Kids these days…

I sat down with Evan Hubbard, a friend of mine who graduated with me in May from Wheelock College’s MSW program. Evan identifies as a transman on the surface, but a genderqueer transmasculine boi on a deeper level. His concentration is on gender identity and dysphoria and GLBT relationships. He interned for the past year with PFLAG Greater Boston.

Evan and I chatted about today’s queer youth and how they are seeing gender identity and gender expression. We both agreed that kids are more and more embracing non-binary forms of gender. Evan remarked that he’s seen kids walking around in a football jersey, khaki shorts, and heels all at once. We’re both veterans of the awesome True Colors Queer Youth Conference run by True Colors Inc. in Connecticut, where Evan has been noticing that expressing yourself as more gender variant has gone from the handful of trans youth to being more common among queer youth in general. These kids are redefining gender norms and making it their own.

So why exactly is this shift happening? Evan sees it as a generational thing. With more and more trans people coming out of the wood works in both the queer communities and the general public, kids are feeling more comfortable exploring gender expressions in their own way too. Especially among those of us in our 20s and younger, not conforming to the masculine/feminine, butch/femme binaries is much more common. And, messing around with these boundaries does not necessarily mean that you are transitioning, but that you are doing what feels comfortable.

Hipsters are a great example of the trend of stretching the outside of the strictly queer culture. Straight hipsters guys are wearing clothes that would traditionally be considered more feminine and straight hipster girls are wearing things that could be considered masculine. Often, even, the clothes can be interchangeable and shared between genders. Oh, you cute hipsters.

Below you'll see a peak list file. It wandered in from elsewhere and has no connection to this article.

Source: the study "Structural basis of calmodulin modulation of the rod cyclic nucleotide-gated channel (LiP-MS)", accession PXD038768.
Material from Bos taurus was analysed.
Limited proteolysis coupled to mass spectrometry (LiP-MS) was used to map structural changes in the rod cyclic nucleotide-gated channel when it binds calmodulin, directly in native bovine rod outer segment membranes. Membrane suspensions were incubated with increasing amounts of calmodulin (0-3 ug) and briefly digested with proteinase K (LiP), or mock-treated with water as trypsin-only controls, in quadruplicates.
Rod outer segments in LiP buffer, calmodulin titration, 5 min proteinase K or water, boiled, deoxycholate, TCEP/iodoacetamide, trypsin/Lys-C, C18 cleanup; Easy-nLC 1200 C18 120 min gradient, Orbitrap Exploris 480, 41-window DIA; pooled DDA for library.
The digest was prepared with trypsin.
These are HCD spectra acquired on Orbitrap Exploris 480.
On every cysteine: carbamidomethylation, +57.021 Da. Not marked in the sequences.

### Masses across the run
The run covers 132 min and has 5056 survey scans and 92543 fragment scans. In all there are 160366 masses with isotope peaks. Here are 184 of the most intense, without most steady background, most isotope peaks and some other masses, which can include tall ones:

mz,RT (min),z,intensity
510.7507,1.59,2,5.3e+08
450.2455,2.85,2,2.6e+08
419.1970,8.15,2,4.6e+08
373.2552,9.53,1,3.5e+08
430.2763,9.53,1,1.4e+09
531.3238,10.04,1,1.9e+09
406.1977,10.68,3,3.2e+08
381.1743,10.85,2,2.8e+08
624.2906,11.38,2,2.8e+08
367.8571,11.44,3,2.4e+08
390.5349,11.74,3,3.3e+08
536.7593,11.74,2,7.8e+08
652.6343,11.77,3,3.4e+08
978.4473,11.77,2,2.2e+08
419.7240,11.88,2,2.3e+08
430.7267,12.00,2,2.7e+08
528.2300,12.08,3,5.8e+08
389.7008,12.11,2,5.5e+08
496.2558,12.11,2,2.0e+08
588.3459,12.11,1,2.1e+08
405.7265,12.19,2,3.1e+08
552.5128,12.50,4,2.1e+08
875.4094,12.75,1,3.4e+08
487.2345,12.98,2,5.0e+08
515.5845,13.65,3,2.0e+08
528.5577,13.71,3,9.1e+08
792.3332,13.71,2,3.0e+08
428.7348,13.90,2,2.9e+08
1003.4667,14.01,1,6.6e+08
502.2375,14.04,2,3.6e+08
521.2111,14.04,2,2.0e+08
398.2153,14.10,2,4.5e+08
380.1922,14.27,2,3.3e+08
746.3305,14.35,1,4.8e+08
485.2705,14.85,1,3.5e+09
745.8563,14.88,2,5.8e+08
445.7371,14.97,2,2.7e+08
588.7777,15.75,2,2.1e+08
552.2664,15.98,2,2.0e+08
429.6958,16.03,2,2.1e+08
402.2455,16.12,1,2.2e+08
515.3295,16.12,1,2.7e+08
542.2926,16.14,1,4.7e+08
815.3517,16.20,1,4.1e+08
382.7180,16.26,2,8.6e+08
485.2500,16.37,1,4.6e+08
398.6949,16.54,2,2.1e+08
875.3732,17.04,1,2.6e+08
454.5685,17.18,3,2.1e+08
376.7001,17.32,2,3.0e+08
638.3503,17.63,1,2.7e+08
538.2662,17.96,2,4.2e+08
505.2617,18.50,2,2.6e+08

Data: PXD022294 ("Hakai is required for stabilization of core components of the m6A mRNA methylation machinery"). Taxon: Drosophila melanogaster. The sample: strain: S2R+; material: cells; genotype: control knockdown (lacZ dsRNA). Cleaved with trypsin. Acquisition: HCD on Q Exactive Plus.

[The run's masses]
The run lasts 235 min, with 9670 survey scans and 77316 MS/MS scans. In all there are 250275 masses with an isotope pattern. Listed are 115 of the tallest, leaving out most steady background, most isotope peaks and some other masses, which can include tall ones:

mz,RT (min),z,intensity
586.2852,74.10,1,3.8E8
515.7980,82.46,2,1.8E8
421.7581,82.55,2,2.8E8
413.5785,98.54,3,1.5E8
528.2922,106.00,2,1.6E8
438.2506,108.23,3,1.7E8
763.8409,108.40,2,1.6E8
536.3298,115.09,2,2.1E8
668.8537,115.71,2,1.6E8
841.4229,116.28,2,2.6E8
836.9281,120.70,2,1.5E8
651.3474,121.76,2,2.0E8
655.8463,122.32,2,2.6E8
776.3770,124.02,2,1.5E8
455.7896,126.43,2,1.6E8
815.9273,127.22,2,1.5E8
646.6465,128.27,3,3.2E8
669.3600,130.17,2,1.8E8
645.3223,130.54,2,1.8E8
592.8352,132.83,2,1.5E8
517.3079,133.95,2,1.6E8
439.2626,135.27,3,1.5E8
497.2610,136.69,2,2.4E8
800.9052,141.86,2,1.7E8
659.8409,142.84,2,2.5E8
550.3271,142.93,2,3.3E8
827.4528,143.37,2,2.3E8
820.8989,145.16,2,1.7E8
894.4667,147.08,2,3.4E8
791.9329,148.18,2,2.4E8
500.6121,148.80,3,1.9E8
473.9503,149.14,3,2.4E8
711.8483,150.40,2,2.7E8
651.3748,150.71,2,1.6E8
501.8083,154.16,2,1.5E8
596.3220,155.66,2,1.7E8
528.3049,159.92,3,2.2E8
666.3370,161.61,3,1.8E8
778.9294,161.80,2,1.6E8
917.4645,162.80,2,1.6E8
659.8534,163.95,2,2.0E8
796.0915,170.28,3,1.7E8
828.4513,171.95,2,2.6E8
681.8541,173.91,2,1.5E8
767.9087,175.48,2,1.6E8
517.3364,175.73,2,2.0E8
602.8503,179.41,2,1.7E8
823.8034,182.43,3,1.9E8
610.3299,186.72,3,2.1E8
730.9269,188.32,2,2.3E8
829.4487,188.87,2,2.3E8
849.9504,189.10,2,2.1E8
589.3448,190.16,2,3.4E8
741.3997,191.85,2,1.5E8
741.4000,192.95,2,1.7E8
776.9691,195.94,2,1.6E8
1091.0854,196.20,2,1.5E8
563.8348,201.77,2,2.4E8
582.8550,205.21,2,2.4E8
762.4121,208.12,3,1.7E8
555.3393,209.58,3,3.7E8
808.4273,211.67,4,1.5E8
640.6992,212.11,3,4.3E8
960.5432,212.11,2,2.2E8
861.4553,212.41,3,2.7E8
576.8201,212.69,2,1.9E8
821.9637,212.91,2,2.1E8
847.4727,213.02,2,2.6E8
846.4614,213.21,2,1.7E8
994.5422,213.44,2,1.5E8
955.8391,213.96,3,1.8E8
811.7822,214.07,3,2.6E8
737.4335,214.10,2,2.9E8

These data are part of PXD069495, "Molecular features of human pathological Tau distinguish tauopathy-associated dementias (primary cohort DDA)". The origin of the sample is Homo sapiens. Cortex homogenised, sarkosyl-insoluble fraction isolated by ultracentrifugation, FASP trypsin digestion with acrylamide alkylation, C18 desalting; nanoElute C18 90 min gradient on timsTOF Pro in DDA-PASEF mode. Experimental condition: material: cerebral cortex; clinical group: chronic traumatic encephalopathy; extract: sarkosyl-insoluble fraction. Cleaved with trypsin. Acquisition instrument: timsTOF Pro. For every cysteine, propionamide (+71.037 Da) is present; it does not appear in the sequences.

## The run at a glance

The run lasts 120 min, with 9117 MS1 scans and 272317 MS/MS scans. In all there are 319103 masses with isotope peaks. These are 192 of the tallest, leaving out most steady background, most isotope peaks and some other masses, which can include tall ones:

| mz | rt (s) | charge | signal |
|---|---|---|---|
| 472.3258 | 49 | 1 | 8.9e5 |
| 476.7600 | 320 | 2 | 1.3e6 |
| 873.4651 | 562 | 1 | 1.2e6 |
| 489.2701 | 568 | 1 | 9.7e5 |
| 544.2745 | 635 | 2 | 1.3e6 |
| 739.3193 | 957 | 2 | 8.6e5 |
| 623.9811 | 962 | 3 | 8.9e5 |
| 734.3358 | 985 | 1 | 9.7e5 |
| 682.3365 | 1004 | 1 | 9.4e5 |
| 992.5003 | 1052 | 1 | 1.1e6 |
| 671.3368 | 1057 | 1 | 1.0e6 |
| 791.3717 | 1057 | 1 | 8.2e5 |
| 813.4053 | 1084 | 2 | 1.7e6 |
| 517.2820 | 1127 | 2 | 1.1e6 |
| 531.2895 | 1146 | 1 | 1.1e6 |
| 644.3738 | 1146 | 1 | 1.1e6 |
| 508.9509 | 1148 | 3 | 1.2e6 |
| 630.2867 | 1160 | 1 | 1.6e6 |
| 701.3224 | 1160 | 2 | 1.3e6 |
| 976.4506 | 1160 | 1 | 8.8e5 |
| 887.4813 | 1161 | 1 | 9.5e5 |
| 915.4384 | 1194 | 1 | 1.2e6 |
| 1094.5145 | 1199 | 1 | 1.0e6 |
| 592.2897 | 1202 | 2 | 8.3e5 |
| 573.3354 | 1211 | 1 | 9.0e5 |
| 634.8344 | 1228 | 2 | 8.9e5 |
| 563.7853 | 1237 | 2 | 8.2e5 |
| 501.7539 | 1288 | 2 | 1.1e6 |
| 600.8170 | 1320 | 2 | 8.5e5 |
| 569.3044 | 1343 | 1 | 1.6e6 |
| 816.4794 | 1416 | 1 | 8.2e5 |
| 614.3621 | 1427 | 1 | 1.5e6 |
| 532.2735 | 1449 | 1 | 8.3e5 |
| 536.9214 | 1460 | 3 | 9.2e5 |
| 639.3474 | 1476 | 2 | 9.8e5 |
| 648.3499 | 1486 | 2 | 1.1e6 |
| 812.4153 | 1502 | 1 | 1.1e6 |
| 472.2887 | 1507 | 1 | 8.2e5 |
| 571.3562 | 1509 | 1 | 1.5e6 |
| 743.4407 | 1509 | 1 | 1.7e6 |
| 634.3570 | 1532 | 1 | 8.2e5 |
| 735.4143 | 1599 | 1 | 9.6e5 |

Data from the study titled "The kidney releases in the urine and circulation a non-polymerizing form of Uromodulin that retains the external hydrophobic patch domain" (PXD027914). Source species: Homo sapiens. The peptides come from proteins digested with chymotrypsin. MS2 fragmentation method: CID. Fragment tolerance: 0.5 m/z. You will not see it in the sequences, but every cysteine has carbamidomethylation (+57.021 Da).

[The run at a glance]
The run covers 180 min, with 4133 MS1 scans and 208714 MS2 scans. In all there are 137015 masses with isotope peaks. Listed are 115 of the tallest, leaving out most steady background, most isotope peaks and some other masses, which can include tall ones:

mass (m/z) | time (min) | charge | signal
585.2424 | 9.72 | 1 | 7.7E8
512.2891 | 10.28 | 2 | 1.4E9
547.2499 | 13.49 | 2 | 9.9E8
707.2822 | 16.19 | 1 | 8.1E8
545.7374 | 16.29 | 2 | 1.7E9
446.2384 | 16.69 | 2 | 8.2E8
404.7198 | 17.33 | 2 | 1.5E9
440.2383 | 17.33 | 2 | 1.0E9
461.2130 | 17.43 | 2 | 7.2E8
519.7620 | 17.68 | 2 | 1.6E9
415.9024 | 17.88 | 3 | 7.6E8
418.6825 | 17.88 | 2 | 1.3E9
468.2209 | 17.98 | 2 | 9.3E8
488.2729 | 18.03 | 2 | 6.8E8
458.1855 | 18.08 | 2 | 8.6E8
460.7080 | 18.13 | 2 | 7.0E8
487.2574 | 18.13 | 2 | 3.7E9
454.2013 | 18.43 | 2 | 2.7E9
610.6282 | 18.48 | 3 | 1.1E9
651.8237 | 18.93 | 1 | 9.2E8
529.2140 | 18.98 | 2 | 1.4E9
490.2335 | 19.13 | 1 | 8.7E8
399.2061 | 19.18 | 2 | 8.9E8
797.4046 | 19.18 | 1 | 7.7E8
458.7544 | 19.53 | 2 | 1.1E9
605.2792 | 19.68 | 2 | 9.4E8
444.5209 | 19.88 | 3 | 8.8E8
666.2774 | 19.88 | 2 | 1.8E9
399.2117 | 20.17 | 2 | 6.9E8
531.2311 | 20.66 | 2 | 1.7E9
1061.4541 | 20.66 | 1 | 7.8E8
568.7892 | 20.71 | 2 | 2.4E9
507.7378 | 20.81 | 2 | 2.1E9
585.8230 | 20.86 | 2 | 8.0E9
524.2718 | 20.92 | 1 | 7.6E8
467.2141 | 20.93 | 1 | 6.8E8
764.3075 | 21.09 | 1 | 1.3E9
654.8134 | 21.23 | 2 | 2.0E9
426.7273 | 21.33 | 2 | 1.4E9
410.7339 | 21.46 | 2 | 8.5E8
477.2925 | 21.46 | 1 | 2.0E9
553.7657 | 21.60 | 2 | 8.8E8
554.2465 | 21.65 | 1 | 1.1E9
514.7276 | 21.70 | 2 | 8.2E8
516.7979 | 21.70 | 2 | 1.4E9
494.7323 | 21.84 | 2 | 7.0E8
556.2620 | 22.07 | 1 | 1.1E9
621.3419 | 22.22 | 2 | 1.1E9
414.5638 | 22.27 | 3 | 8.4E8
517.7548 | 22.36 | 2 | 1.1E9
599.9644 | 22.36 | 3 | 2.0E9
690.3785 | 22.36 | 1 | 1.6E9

Another thing that is changing is the description and understanding of “transgender”. I’ve noticed the description of what being transgender is in the media is often described as, “being born in the wrong body.” However, more and more trans people are saying that they were not a mistake and that they enjoy being trans. Hopefully the media will catch up on this and recognize that its not necessarily that transgender people hate their bodies. What’s difficult is that to describe a complex idea, such as transgender folks, you sometimes have to start with a not entirely true statement. Hopefully from there you can help them deconstruct the gender binary, though.

So, way to go kids! Stretch all our minds and make us throw our assumptions out the window!


2 responses to “Kids these days…

  1. I am so bummed. I *just* saw a flyer here for a talk on non-binary forms of gender held yesterday by Gunner Scott from MTPC right here at Mass Dept. of Public Health.

    I need to read the postings more often.

    It is clear that people are feeling empowered to discuss it in the work place.

    On another note, it is wonderful to hear that these cute hipsters are comfortable in their bodies, straight bodies, queer bodies, genderqueer bodies alike. It wasn’t until my 30s that I really felt comfortable in my own body…

  2. After going to a (former) women’s college and knowing so many gay women, it was a shock to go out into the real world. I would look around for my people and I just couldn’t seem to find them. Even most of my gay friends from school were dating men! So I started to wonder…where are all the young lesbians?
    BUT I went to NYC Pride this past weekend and realized–they’re just incognito. I saw so many people who “pass” wearing rainbow bandanas, bracelets, and suspenders that it really drove home the idea that a lot of lesbians don’t fit into the categories of butch or femme. I don’t personally identify as either, so it was really nice to see that other people can also be gay and neither.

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